Network Slicing is a new network architecture, which will enable network operators to provide dedicated virtual networks to specific vertical customers over the 5G network infrastructure. Using Network Slicing, 5G networks offer significantly faster connections and lower latency which facilitates new use cases such as the eHealth video streaming for emergency response teams.
As part of the H2020 €8 million EU funded SliceNet project (https://slicenet.eu/), a number of partners including Cork Institute of Technology, with MEC-based ML/AI applications for 5G test-bed deployments, and RedZinc with its wearable video streaming are developing AI and video streaming applications for emergency response. CIT has designed a MEC-based TeleStroke Assessment service, which can be accessed on demand by paramedics in the ambulance, to assess symptoms of patients suspected of suffering from a stroke. RedZinc has developed and launched a wearable video camera using Augmented Reality features, with an accompanying managed network service, for paramedics to communicate back to hospitals and get expert medical advice for their remote patients.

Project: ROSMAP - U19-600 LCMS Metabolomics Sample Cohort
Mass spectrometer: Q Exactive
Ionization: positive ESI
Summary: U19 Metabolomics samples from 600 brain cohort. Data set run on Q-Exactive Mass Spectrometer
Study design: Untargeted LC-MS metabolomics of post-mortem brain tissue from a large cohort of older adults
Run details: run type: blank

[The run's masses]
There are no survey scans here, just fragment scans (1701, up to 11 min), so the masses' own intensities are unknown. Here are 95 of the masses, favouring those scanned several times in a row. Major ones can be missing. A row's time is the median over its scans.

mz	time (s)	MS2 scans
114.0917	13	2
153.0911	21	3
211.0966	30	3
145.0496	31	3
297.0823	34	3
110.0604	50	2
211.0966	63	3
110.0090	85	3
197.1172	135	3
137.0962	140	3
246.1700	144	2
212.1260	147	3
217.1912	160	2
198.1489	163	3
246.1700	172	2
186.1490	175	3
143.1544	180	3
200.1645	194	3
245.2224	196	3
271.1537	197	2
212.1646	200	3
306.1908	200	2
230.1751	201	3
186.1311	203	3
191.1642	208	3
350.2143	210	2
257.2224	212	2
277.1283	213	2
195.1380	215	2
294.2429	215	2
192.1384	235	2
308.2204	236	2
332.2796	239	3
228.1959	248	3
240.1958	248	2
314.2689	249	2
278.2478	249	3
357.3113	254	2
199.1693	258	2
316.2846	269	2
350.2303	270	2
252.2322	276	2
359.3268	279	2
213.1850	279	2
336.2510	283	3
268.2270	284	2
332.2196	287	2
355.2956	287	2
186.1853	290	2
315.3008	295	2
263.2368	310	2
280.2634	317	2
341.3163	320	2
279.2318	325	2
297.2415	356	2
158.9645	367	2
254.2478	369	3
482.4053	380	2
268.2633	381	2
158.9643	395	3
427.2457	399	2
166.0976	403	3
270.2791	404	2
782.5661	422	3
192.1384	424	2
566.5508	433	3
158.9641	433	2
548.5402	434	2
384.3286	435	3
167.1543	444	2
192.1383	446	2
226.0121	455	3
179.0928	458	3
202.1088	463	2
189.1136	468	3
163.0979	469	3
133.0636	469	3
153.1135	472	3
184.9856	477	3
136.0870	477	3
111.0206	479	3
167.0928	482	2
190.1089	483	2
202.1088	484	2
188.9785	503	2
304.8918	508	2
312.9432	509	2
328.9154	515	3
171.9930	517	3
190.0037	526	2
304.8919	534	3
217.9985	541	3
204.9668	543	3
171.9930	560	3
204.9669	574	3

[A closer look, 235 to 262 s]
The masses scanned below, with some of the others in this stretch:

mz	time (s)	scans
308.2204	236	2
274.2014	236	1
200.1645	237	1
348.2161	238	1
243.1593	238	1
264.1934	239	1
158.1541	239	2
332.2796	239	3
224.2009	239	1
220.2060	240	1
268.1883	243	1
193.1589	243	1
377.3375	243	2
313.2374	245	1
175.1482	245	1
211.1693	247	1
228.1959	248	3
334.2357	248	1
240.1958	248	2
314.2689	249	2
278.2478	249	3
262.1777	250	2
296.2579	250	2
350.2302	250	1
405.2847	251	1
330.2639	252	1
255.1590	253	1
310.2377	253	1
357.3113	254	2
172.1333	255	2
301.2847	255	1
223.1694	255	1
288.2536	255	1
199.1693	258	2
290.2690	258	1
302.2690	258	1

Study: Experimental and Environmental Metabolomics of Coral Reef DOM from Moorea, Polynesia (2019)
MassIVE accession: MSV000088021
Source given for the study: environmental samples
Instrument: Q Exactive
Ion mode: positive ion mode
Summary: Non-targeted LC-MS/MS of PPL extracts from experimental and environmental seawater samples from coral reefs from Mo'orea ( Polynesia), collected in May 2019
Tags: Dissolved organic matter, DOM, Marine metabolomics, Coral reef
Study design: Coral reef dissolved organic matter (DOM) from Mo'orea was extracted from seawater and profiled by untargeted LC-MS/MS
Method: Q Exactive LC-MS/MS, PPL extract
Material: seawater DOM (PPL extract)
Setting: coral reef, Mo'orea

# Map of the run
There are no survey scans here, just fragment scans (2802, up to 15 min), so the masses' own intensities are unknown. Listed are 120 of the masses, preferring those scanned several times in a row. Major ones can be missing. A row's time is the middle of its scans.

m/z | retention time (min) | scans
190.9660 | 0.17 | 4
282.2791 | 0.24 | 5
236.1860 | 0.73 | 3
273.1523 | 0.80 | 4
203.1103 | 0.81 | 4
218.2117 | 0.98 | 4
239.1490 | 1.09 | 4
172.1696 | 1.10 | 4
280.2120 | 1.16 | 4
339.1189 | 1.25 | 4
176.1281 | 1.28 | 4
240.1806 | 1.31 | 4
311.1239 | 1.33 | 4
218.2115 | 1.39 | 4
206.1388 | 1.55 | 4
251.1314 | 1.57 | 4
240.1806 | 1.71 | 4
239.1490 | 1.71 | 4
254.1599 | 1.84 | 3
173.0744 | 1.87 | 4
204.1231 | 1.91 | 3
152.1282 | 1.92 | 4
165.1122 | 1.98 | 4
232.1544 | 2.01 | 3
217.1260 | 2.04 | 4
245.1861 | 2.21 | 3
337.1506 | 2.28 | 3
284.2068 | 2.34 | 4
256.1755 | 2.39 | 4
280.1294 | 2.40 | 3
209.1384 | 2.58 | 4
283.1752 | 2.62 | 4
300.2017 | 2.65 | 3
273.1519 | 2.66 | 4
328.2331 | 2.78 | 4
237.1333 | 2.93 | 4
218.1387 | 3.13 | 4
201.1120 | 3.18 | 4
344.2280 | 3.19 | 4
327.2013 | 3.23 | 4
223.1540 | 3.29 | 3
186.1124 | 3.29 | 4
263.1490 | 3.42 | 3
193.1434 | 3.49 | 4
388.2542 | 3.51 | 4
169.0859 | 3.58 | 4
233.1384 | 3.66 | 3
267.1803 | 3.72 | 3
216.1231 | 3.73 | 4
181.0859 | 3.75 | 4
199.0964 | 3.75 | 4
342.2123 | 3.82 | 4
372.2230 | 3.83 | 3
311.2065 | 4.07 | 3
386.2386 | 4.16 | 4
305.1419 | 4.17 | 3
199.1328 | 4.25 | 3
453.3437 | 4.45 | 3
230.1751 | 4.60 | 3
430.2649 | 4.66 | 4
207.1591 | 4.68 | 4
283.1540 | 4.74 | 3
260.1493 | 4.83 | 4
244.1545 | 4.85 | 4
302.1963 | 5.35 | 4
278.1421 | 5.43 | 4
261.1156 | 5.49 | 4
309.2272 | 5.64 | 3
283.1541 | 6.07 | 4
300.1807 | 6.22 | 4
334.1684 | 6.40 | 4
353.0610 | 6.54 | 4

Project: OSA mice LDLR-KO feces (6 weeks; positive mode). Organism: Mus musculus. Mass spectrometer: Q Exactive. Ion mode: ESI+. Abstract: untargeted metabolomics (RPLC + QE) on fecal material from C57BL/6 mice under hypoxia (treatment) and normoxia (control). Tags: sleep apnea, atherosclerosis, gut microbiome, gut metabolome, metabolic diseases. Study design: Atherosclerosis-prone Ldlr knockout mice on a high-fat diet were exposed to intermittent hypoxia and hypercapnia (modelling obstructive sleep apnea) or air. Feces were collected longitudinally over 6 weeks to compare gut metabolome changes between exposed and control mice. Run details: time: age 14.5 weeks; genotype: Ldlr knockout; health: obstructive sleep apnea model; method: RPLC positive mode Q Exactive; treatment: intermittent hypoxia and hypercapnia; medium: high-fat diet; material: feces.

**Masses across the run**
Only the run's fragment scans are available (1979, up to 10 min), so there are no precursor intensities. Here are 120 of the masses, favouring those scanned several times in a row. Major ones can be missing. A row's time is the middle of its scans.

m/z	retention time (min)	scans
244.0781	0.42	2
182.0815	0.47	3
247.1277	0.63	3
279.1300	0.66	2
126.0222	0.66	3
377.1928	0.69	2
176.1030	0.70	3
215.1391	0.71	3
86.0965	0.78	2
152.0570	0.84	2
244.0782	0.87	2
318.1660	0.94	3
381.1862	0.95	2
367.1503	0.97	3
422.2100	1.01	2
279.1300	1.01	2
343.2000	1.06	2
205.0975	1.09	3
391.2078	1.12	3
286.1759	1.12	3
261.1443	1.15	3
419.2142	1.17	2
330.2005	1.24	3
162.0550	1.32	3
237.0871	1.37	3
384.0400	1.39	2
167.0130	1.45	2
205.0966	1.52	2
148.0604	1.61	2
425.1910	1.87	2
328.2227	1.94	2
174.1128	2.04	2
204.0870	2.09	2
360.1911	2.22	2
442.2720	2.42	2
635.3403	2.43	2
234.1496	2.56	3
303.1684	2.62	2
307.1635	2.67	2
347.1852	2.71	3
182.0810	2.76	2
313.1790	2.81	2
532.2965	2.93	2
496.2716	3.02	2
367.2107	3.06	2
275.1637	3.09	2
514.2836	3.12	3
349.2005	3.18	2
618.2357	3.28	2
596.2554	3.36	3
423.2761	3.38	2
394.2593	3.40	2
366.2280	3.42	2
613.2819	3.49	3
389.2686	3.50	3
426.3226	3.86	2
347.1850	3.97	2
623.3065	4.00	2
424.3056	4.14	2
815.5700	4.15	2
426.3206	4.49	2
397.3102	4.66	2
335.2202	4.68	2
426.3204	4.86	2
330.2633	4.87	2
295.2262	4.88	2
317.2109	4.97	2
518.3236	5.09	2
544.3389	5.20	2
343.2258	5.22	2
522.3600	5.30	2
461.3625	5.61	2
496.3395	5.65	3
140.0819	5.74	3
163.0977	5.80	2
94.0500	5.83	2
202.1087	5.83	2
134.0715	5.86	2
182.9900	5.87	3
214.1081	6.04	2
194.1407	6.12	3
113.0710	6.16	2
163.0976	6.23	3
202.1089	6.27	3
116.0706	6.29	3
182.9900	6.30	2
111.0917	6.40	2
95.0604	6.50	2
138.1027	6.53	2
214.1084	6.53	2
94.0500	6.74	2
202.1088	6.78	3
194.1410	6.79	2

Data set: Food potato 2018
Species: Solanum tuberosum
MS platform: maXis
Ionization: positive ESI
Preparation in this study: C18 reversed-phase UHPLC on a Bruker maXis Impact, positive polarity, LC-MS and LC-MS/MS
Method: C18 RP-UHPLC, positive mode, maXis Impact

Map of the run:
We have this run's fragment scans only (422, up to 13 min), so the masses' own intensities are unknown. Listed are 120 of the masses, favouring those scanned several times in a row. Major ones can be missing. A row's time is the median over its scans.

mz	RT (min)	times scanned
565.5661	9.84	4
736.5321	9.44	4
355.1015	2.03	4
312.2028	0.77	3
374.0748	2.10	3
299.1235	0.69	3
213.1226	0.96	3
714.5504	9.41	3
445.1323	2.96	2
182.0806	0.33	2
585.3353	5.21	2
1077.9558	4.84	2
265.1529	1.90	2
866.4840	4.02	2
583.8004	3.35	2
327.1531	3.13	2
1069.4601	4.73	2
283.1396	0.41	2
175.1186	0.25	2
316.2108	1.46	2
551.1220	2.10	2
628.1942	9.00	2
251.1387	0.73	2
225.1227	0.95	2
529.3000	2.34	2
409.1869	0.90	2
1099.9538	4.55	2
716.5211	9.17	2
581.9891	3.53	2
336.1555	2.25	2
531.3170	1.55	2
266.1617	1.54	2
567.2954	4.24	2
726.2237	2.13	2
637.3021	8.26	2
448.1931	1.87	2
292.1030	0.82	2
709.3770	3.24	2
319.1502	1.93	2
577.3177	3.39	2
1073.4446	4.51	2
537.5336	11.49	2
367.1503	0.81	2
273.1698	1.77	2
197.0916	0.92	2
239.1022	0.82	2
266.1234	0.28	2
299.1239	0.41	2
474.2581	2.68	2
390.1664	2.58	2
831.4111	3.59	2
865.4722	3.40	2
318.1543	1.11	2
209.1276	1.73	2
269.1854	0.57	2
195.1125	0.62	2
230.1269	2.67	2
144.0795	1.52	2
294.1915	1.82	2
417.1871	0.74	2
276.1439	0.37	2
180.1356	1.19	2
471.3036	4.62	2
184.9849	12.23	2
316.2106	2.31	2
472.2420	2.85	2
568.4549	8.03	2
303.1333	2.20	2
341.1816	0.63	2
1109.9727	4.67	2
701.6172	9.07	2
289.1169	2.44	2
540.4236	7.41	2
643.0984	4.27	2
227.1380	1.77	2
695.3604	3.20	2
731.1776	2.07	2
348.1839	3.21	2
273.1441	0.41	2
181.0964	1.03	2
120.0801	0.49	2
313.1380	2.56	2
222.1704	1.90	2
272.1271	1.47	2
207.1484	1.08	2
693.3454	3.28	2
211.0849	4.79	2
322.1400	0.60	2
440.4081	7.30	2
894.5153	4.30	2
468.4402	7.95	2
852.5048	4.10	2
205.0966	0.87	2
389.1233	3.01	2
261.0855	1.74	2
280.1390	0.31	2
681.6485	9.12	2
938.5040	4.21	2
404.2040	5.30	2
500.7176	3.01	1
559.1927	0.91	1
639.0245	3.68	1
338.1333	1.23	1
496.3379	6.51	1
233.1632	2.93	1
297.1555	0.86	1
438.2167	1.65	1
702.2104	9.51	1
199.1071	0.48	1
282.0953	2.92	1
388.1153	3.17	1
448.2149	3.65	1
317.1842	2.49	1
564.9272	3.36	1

A key aim in the SliceNet project is to demonstrate a verticals-oriented 5G network, focused on control of end-to-end Network Sliced services. Dedicated ‘slices’ of the network are guaranteed, to ensure the quality of service (QoS) necessary for the delivery of mission critical services, such as emergency telemedicine. In 2019, SliceNet partners will coordinate a smart health use case that prototypes ML/AI applications at the 5G network edge (MEC) for prehospital in-ambulance diagnostics.
Stroke is a leading cause of death and disability worldwide. In Ireland, approximately 10,000 people have a stroke related event annually, with 7,000 acute hospital admissions and upwards of 30,000 people living in the community with disabilities as a result of stroke. The direct cost to the State is up to €557 million a year.
In recent years significant progress has been made through in-hospital stroke management, but a scalable solution to optimize prehospital in-ambulance care has not yet been established. Solving this problem could speed up treatment initiation by early activation of the in-hospital stroke response, thereby curtailing the risk of misdiagnosis, reducing the proportion of missed opportunities for treatment with intravenous thrombolysis and/or endovascular treatment, and avoiding patient admission to inadequate clinical facilities.
 Development and Pilot Testing of 24/7 In-Ambulance Telemedicine for Acute Stroke